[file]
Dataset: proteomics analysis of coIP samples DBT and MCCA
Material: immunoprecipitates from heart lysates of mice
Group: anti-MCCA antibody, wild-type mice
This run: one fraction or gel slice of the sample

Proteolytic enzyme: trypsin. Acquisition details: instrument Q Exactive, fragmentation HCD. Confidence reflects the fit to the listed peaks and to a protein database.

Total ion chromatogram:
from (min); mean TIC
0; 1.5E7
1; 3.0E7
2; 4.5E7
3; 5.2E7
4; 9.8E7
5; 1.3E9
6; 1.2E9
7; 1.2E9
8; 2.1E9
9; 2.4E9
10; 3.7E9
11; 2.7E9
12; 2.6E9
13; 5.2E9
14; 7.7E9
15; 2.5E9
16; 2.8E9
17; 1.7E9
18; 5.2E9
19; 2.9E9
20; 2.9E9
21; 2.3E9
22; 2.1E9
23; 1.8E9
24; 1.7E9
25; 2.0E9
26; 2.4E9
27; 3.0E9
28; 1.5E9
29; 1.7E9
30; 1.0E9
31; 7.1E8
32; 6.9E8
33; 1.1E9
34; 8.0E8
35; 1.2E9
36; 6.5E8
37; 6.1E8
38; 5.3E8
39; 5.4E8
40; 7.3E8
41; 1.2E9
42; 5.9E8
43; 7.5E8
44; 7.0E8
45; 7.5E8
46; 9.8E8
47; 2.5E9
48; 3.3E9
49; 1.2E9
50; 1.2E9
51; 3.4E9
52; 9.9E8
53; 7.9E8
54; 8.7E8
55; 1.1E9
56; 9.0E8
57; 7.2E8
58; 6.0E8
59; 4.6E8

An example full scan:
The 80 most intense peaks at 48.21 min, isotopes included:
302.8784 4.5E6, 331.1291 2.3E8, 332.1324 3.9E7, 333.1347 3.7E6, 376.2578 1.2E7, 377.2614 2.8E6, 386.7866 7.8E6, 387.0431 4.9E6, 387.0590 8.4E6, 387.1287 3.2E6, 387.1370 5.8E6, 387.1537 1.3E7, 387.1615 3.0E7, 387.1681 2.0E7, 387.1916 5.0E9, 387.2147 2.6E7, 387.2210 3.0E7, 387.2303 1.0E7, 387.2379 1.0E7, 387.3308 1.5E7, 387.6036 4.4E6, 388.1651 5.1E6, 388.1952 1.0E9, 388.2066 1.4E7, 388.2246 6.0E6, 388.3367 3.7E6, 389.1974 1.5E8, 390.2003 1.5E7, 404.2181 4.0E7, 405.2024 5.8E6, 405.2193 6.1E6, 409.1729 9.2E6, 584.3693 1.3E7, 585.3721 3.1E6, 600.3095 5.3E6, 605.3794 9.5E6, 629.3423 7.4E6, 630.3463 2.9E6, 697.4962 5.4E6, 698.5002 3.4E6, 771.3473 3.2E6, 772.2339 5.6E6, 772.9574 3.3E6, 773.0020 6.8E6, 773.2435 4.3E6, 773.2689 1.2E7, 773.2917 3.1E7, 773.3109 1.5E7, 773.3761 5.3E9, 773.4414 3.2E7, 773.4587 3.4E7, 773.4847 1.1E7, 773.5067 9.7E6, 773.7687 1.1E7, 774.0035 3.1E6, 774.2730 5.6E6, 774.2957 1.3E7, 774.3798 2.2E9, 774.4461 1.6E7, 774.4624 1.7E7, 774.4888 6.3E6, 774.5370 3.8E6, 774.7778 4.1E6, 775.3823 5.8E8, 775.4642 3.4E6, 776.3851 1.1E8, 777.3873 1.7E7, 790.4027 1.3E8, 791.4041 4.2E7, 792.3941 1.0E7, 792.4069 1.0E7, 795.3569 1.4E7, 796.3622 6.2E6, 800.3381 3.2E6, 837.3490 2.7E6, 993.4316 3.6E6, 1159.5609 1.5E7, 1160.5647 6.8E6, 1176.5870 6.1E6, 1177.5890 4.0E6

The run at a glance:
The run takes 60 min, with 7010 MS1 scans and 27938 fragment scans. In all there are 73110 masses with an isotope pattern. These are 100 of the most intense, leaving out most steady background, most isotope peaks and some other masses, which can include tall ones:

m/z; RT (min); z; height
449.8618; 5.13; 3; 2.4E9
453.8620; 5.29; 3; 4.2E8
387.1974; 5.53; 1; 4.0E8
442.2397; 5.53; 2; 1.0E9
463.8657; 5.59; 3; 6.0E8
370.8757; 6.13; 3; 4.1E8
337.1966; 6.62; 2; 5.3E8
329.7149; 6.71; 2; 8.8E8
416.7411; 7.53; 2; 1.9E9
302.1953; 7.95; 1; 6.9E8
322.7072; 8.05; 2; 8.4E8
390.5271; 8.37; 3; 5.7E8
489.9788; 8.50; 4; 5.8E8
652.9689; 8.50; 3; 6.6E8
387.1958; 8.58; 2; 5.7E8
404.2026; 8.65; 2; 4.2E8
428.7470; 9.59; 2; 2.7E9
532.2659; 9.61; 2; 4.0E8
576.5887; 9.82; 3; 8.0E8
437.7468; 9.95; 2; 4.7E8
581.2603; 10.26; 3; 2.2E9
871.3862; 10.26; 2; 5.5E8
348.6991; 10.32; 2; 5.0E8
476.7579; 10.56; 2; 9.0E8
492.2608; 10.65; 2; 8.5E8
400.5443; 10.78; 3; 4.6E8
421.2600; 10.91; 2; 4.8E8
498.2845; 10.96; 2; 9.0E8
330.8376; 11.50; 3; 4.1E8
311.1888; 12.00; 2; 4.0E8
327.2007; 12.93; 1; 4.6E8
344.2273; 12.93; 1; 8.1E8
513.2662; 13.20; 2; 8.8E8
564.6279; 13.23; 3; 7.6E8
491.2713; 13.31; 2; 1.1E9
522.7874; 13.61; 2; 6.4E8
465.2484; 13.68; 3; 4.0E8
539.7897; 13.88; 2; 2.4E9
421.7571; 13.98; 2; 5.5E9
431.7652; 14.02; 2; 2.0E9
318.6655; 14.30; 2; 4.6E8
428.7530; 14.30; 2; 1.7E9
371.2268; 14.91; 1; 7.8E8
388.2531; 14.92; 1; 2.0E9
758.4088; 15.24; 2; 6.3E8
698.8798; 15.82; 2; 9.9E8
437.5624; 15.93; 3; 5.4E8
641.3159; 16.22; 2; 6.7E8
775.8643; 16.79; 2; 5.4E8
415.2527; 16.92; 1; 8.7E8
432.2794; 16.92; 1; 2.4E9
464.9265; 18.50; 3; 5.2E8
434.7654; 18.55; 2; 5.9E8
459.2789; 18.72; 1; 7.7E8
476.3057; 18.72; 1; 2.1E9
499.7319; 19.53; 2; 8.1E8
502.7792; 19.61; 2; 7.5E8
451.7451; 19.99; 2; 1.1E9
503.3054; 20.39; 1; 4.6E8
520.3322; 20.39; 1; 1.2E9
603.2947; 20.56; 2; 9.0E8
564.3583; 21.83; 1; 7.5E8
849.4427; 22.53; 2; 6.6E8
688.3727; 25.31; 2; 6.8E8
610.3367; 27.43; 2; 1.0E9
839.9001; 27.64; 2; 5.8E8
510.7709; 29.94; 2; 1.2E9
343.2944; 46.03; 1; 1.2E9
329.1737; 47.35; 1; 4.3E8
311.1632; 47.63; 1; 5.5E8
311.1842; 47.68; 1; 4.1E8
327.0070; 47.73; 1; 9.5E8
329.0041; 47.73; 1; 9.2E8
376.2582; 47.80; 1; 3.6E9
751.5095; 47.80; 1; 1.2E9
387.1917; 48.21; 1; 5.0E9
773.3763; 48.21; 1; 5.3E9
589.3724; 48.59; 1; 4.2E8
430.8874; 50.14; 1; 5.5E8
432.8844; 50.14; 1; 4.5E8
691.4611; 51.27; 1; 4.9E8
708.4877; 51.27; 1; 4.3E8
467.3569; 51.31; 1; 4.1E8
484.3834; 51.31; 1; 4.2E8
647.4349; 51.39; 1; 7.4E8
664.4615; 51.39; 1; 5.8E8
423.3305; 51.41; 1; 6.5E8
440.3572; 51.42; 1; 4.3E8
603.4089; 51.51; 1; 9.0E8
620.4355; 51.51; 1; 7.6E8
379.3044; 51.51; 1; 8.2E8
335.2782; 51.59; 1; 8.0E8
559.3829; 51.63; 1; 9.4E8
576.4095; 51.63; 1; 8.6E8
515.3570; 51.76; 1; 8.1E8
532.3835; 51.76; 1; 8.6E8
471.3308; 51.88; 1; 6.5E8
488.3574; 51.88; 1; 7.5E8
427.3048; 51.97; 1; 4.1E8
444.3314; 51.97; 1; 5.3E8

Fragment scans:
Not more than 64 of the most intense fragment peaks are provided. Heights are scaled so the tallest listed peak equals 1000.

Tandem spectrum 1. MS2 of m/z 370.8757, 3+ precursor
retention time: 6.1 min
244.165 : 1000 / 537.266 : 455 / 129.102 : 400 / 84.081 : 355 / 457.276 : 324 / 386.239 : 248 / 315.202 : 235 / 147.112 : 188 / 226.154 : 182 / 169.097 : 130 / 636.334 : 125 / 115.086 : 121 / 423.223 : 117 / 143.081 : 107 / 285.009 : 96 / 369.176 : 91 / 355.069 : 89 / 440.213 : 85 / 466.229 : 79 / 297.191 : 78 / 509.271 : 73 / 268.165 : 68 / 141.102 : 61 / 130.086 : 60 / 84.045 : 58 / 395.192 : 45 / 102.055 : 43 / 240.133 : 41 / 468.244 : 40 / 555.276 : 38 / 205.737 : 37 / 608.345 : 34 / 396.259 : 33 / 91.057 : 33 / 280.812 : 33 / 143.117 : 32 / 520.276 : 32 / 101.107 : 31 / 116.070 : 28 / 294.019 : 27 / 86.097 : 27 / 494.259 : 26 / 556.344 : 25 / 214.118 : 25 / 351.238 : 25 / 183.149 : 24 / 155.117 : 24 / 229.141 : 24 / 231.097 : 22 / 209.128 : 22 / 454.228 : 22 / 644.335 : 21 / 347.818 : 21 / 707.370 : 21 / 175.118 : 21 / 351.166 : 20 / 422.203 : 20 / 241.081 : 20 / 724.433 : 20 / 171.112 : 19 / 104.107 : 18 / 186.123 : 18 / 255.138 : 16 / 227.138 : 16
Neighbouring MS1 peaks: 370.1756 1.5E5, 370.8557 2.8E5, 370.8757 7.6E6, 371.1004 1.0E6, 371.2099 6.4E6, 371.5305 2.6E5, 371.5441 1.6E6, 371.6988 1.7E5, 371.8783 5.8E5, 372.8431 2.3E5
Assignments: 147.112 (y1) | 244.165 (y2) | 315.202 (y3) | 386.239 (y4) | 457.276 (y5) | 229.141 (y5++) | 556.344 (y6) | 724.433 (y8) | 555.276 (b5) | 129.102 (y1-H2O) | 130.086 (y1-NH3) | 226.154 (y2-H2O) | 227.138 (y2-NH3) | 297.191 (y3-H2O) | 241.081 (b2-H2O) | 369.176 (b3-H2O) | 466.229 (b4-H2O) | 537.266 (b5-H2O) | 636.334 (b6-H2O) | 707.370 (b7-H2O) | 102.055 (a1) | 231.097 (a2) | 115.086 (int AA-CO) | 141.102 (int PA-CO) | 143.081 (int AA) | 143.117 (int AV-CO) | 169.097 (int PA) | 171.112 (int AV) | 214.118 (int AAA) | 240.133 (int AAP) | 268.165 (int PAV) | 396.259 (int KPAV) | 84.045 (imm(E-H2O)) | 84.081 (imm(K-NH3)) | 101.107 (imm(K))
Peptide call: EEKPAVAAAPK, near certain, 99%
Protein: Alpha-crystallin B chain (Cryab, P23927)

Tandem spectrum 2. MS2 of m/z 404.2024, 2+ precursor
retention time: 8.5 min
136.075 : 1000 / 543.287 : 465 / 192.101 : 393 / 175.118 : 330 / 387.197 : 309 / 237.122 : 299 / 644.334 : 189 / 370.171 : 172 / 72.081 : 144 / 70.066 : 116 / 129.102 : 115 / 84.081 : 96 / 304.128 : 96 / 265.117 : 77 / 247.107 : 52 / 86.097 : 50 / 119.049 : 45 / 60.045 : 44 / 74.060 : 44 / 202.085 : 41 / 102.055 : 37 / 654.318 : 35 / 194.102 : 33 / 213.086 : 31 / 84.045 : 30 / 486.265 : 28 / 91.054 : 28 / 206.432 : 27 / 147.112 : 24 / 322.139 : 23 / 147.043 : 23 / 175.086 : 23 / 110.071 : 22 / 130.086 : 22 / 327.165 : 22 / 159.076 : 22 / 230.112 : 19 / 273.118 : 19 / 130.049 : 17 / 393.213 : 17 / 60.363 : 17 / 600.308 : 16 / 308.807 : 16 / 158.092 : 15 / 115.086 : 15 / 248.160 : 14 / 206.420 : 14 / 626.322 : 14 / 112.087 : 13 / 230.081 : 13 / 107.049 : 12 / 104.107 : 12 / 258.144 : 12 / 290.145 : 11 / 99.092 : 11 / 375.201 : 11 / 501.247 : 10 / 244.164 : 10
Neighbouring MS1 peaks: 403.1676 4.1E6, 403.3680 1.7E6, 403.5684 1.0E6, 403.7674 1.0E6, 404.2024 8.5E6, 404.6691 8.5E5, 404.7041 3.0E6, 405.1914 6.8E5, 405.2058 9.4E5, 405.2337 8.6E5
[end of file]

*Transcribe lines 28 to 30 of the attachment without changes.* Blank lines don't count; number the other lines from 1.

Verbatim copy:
20; 2.9E9
21; 2.3E9
22; 2.1E9